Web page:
Sundance 2019: Cinematographer Tarin Anderson of “Corporate Animals”

The setting for the dark comedy “Corporate Animals,” a film directed by Patrick Brice and starring Demi Moore and Ed Helms, is in New Mexico, where a self-centered CEO of an edible-cutlery company leads her long-suffering staff on a corporate team-building exercise. It’s also where disaster strikes: Trapped underground, the mismatched posse must pull together to survive when they find themselves trapped in the confines of a dark and creepy cave.

Tarin Anderson, an alumna of the American Film Institute’s Cinematography discipline, was the cinematographer on the film. She sat down in the Zeiss Lounge to discuss the difficulties of shooting this deliciously dark feature.

“I’ve shot a lot of horror films,” says Anderson on capturing the right mood for her latest feature, premiering this week in the Midnight section. “I think horror and dark comedy are my favorite genres—and this one is very, very dark, with an interesting tone.”

Demi Moore appears in Corporate Animals by Patrick Brice, an official selection of the Midnight program at the 2019 Sundance Film Festival. Courtesy of Sundance Institute.

Anderson shot on two Alexa Mini cameras and a batch of Zeiss Ultra Primes, working on set, in Santa Fe, New Mexico. “The Alexa Mini is a camera that I trust to get all the information I need,” she says. “It’s just a workhorse on set. We used everything from a 12mm all the way up to a 135mm, popping out wide for establishing shots and framing closer to reveal a different character’s feelings.”

Production was fast and challenging for such a contained movie. “It was complicated,” Anderson admits. “The original 20 days went down to 18 in the end. So we had some very long days. We tested many lenses before production began, but really loved the look of the Zeiss primes. We also needed a smaller package to shoot comfortably in tight spaces, especially on-location in the real cave for three days. So we knew we’d need to strip down the camera.”

The cave was a built set for most of the filming, about 16 feet high by 25 feet wide. Anderson used the dolly and Steadicam sparingly, going mostly handheld. “We used soft boxes and a bunch of sky panels to control the light,” she says. “It felt a bit like ‘12 Angry Men’ stuck in a unique situation, [with] people sitting together trapped underground while processing what the hell is going on. So, it was about capturing those moments, feeling what they are each feeling. We were always running two cameras throughout the shoot.”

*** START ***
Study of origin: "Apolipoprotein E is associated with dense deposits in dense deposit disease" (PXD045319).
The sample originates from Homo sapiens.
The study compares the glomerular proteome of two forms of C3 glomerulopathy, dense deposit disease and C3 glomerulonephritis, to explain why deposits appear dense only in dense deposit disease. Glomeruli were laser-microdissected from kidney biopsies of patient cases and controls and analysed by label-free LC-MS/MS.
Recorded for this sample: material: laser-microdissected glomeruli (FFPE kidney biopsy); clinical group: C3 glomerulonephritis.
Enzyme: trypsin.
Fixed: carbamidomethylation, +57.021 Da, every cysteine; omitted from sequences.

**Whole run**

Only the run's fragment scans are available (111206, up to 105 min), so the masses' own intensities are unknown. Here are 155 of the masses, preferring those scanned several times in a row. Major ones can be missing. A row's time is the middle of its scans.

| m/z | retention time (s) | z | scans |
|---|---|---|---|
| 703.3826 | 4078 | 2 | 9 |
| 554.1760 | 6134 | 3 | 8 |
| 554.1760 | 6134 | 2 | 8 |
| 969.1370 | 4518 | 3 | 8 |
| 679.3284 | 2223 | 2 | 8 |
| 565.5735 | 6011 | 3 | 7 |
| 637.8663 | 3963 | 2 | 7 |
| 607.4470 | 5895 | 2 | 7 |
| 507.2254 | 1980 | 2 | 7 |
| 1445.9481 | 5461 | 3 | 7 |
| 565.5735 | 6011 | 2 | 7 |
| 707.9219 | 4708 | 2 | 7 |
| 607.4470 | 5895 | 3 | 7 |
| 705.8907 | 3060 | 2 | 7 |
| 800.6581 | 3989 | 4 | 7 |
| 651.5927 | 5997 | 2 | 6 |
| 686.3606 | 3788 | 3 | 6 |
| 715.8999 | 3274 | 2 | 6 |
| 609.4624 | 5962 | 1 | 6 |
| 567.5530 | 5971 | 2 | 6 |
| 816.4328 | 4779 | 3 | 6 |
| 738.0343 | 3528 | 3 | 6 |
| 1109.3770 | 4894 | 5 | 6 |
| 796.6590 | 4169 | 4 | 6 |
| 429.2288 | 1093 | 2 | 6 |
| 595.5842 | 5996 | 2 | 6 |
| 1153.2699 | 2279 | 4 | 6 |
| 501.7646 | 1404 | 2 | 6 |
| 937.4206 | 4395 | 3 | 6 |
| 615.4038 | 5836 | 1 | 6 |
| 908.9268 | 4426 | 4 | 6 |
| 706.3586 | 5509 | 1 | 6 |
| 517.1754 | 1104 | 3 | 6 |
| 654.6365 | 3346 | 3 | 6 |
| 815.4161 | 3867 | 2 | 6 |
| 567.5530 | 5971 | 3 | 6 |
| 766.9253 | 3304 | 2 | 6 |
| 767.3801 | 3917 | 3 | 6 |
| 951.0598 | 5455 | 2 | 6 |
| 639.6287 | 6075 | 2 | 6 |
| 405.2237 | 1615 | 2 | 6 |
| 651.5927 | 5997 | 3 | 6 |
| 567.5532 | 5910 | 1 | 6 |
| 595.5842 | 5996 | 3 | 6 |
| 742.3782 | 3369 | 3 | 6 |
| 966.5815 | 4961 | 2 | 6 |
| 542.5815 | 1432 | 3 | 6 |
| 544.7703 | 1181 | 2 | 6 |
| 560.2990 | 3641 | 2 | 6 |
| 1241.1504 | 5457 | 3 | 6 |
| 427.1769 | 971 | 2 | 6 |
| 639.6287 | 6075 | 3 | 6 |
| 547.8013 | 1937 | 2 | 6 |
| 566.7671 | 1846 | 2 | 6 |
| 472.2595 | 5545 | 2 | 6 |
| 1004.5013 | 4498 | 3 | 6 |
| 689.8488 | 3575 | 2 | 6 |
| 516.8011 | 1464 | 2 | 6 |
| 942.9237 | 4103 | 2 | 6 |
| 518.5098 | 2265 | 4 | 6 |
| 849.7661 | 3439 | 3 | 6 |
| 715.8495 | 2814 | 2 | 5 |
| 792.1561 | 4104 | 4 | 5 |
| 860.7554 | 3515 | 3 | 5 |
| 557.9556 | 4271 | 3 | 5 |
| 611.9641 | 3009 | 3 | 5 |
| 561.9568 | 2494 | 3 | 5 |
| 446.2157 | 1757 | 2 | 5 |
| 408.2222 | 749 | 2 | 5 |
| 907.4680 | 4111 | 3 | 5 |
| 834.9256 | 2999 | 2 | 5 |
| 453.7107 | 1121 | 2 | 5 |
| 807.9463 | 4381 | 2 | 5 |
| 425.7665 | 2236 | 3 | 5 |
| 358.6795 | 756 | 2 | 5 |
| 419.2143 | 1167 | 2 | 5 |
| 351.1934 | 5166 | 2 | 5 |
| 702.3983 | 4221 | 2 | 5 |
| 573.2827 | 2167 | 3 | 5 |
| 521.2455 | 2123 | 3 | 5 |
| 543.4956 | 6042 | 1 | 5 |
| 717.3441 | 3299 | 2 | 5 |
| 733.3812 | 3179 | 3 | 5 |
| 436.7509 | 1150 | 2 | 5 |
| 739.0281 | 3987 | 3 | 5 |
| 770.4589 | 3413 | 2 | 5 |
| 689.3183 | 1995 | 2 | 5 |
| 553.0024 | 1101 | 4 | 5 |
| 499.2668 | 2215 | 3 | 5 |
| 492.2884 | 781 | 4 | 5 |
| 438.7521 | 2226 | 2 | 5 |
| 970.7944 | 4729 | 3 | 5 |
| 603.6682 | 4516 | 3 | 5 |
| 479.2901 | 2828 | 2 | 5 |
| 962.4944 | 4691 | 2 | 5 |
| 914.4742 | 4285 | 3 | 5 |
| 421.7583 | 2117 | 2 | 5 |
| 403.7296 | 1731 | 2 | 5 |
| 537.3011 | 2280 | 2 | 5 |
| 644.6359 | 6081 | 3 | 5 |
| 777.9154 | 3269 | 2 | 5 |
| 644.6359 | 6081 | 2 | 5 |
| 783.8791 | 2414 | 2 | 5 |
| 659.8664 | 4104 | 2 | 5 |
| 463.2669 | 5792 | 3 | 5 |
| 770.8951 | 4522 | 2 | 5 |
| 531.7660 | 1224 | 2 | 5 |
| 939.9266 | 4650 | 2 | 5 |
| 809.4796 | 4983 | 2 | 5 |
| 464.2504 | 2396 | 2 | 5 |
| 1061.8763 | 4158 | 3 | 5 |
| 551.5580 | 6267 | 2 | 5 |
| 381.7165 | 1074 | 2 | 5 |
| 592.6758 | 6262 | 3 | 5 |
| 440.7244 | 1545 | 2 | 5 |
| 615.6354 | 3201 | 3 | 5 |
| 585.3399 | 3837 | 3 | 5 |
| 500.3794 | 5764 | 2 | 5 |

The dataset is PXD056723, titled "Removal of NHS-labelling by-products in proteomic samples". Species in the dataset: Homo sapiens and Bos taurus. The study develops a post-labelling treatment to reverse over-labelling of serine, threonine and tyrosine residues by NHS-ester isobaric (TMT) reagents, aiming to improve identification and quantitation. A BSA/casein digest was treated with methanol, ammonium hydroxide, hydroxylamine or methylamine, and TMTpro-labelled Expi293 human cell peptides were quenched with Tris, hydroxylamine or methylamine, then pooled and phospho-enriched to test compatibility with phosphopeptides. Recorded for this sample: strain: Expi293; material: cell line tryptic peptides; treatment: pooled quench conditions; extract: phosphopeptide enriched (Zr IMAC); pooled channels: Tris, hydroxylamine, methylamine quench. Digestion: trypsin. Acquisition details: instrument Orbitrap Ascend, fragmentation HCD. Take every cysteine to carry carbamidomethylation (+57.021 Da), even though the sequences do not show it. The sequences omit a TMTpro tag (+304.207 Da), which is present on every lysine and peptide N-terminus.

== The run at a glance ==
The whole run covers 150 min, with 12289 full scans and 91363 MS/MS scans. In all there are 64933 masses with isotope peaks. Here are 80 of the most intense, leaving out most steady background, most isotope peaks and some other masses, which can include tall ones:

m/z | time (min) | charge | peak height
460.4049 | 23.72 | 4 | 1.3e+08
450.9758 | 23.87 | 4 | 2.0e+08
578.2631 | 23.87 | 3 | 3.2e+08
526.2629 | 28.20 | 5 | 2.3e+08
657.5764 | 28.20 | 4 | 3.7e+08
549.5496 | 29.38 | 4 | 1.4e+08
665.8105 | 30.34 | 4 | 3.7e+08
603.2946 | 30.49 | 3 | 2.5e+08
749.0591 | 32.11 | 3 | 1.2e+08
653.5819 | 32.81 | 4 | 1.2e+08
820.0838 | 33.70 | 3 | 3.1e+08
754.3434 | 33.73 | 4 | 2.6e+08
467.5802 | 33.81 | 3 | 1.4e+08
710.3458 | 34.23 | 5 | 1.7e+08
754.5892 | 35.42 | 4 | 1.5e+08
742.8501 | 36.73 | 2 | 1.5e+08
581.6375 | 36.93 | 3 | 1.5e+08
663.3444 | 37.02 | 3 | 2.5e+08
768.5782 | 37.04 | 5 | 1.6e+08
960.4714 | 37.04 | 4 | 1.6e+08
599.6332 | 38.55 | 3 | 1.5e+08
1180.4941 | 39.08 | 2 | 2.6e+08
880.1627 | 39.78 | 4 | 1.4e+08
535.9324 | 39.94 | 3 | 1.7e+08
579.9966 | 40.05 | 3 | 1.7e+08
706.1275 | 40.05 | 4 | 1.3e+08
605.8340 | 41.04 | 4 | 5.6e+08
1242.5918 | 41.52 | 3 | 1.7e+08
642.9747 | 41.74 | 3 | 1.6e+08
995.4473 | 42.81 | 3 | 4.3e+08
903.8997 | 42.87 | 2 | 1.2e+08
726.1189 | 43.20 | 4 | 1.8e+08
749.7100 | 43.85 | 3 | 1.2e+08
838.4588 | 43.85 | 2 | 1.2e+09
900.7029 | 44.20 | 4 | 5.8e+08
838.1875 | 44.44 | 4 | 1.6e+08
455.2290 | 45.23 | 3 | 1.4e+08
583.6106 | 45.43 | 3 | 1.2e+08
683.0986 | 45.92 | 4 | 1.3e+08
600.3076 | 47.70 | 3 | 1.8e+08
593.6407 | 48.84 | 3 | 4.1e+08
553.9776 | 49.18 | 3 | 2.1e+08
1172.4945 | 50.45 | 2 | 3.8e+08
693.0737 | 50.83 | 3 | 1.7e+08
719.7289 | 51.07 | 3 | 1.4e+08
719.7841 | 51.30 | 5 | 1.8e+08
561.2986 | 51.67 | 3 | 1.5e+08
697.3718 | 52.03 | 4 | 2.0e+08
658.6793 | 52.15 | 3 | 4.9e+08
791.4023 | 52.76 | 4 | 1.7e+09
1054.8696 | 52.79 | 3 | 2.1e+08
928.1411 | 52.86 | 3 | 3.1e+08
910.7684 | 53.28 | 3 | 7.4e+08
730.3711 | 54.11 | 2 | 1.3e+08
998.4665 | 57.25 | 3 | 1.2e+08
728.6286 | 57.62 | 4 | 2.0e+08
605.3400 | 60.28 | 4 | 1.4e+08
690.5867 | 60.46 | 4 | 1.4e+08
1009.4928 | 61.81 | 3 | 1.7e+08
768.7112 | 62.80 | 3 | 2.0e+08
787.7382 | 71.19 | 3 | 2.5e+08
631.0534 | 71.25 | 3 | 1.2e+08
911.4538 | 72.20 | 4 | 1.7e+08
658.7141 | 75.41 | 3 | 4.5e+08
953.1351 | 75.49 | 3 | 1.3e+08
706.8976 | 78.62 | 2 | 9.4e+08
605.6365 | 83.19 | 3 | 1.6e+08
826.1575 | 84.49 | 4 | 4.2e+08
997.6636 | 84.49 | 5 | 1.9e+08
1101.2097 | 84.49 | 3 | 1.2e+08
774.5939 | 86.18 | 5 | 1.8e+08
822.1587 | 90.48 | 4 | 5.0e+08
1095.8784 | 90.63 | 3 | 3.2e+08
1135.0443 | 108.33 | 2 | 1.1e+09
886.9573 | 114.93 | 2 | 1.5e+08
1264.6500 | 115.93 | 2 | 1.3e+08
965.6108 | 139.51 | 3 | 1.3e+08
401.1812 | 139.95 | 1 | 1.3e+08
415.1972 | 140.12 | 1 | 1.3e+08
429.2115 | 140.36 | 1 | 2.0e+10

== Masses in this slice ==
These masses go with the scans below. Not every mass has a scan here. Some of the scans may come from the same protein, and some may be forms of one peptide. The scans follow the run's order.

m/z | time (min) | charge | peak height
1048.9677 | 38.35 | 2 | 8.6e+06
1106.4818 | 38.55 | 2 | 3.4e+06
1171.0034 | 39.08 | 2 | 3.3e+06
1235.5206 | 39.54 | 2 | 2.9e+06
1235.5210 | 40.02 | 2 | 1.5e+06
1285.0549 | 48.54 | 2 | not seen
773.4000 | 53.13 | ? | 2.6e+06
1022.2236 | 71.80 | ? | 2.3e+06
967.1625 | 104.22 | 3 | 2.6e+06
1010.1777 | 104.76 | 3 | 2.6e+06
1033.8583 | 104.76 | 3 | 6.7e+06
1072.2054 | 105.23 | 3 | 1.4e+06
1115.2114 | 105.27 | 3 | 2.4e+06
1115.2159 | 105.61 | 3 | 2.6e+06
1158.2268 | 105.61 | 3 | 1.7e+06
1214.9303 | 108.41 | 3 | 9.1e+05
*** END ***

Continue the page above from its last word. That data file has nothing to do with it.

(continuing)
Anderson used LEDs during filming. “The heat was great with no tungsten lights,” she remarks. “We changed intensity and color temperature very easily, plus the output of LEDs is ridiculous.”

With many horror films under her belt, Anderson says that she gets a kick out of testing blood when prepping. “I love testing blood because it changes color so much,” she explains. “Blood goes brown very fast. So finding your right red is actually quite tricky sometimes. I feel that testing is huge. You don’t always have time, but when you can, you must!”

She also had a DIT on set. “I like to set a look and let it ride,” she explains. “We wanted the movie to feel dark, but it was also important to maintain light on the actors’ faces, especially as this is comedy, and so we had to do a delicate balance of retaining information as well as going dark.”

Meanwhile, Anderson has another horror thriller coming out soon. Currently in post, “We Summon the Darkness” is from helmer Marc Meyers, recognized for films including, “My Friend Dahmer.” She has also shot “V/H/S/2″ and the anamorphic zombie road trip movie, “Eat, Brains, Love.”

“It’s interesting,” she says, wrapping the interview in the Zeiss Lounge. “We had night exteriors and interiors with very narrow DOF on anamorphic. So not wanting to be too wide with the aperture was necessary so as not to get aberrations and all kinds of weird things happening in the image…”